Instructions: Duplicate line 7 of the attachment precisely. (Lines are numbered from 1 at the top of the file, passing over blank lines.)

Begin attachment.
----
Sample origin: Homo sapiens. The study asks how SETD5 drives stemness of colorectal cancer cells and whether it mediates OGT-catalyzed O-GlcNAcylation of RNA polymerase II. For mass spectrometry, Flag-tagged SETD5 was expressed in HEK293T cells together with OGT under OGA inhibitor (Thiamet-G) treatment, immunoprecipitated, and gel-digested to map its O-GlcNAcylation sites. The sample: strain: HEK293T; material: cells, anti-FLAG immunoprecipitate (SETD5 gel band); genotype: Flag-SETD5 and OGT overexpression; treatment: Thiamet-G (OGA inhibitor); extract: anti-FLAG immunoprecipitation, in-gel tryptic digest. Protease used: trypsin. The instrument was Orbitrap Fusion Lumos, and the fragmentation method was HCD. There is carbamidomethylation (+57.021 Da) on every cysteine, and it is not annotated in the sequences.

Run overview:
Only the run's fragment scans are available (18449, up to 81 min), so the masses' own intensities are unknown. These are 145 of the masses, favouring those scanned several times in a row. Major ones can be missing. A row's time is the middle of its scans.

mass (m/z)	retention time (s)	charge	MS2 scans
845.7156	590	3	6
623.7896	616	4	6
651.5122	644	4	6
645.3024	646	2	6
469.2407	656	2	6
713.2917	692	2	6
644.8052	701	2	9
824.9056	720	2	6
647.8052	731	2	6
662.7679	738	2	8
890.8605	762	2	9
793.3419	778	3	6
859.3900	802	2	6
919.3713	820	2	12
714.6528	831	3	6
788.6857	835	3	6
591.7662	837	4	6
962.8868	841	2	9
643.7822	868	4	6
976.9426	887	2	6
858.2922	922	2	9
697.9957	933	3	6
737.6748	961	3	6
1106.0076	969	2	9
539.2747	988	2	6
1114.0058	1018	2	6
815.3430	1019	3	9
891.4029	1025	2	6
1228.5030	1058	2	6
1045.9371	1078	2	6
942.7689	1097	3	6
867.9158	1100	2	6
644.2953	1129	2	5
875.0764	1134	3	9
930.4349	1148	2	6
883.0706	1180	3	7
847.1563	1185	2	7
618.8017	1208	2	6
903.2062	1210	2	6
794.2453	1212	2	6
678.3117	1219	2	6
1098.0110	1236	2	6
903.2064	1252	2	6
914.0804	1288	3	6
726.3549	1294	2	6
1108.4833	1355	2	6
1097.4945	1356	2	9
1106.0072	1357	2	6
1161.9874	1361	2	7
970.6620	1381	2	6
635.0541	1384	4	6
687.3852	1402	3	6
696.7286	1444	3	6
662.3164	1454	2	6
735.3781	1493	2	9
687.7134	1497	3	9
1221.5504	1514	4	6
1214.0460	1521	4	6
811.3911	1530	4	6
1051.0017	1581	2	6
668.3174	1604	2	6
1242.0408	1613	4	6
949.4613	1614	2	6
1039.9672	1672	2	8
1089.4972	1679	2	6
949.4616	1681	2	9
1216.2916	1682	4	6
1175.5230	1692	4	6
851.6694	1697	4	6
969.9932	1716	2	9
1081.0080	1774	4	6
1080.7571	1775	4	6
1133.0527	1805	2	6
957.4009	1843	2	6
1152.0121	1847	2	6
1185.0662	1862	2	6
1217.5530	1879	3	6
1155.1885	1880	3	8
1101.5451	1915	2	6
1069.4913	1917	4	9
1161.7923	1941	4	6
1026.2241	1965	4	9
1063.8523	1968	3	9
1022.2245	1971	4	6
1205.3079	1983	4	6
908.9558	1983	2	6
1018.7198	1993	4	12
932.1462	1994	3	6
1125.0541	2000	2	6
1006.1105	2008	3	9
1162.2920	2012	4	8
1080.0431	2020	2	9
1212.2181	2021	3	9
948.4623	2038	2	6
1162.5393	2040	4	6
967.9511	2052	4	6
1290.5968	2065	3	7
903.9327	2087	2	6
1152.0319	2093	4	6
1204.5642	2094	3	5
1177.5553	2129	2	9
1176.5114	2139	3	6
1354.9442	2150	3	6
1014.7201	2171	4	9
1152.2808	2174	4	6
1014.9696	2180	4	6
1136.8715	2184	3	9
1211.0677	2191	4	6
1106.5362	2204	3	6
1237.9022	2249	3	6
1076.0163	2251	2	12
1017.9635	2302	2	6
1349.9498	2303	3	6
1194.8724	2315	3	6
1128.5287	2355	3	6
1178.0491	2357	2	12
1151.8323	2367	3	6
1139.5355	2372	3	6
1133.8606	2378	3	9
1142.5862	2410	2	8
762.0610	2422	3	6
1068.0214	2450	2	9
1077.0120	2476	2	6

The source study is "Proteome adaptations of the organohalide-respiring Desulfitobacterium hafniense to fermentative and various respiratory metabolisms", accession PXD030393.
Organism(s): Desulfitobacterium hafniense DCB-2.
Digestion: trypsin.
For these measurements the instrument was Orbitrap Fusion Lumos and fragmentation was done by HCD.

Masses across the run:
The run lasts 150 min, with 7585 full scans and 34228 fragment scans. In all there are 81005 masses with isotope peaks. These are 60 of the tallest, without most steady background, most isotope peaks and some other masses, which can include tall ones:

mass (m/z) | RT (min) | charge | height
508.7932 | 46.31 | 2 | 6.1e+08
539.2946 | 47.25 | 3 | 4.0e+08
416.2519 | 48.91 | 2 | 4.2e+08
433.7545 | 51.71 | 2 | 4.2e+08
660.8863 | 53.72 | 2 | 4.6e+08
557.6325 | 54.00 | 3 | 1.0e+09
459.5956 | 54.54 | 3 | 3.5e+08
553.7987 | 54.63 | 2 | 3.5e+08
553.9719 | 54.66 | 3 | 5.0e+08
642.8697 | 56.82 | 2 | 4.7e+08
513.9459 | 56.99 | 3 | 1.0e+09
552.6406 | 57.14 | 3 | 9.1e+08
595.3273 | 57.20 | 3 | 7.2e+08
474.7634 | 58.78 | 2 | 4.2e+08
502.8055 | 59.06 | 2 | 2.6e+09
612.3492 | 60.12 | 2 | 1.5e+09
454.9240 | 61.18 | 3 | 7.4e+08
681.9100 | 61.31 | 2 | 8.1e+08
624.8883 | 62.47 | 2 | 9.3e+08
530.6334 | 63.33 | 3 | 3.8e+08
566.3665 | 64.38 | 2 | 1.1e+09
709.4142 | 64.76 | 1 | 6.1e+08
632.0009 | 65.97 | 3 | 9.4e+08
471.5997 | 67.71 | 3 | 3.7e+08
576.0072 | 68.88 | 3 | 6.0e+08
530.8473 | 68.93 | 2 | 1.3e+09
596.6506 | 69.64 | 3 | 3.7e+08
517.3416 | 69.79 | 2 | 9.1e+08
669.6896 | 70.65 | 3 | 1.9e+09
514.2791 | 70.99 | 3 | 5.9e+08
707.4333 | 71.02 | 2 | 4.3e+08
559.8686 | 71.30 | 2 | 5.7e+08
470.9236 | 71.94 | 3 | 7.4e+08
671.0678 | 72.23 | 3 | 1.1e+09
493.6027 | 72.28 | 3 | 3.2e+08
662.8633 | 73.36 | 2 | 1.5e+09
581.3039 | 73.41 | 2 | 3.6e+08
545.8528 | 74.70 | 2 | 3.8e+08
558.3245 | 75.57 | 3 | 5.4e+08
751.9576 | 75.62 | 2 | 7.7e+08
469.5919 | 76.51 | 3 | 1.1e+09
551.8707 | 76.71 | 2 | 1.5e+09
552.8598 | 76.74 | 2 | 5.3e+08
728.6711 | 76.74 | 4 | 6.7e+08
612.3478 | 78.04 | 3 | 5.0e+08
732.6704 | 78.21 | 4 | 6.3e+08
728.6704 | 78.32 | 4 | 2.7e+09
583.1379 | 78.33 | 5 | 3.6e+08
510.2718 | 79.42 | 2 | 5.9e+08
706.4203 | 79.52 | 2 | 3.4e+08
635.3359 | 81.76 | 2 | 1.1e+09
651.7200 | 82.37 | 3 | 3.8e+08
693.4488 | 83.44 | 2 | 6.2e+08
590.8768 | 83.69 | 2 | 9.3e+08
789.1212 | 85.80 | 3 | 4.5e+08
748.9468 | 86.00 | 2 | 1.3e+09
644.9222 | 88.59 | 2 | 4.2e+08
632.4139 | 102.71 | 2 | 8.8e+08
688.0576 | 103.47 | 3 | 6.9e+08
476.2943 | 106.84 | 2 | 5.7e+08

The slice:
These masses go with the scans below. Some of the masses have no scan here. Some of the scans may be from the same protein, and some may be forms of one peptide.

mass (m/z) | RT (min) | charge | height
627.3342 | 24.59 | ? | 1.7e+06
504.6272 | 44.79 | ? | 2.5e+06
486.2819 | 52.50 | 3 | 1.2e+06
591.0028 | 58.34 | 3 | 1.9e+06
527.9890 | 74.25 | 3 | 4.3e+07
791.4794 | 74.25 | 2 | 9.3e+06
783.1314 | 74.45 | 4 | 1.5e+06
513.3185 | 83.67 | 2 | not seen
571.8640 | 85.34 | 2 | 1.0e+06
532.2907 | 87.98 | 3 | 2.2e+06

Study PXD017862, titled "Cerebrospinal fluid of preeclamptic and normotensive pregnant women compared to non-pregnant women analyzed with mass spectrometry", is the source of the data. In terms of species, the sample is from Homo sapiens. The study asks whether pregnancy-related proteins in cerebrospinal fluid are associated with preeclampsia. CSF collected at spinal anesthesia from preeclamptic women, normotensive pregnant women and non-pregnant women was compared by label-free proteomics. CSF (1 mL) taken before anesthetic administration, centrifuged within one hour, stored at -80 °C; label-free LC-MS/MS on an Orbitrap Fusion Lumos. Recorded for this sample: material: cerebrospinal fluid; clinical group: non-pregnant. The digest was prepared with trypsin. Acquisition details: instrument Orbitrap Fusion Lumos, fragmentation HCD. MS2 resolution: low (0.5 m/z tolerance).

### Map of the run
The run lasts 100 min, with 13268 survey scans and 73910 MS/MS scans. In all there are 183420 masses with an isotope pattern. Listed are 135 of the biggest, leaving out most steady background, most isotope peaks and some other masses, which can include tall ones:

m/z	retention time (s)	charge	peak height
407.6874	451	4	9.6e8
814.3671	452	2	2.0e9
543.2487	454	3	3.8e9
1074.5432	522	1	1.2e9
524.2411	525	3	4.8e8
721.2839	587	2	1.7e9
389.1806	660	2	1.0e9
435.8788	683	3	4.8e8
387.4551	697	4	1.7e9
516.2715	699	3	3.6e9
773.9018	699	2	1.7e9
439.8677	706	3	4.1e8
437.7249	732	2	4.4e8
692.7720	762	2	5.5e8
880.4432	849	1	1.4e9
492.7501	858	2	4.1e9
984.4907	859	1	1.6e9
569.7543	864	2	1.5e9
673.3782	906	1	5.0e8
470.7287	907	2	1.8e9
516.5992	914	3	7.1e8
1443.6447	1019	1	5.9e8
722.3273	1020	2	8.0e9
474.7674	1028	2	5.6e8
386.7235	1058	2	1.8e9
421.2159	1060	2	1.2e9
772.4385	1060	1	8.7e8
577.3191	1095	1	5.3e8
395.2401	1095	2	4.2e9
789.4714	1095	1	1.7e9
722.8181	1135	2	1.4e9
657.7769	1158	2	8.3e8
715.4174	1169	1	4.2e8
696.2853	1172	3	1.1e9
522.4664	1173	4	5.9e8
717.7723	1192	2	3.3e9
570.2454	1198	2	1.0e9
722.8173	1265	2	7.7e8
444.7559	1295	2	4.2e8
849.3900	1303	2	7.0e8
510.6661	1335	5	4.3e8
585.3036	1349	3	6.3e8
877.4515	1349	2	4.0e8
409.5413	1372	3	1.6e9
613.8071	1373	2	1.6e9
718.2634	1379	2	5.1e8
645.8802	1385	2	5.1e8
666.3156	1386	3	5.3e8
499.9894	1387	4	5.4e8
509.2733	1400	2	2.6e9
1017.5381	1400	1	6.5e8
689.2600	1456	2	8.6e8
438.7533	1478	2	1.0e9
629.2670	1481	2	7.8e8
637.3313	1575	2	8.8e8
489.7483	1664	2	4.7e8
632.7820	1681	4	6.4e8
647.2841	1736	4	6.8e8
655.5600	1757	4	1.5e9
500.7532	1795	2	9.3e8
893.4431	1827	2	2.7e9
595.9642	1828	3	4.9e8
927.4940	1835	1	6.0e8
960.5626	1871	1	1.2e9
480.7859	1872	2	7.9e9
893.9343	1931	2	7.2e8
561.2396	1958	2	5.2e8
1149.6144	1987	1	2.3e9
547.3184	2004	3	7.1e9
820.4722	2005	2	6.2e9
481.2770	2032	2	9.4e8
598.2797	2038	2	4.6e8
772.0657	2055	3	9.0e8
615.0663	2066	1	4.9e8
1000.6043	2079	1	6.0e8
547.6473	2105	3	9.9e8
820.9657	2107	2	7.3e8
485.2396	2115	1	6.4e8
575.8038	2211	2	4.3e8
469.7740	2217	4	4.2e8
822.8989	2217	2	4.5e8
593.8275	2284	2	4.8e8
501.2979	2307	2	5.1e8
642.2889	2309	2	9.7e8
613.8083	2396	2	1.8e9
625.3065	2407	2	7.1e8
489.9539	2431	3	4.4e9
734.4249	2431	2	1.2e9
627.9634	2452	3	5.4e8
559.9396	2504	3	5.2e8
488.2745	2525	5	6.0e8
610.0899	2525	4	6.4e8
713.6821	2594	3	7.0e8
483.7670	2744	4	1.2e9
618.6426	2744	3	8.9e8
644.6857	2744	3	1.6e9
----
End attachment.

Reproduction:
651.5122	644	4	6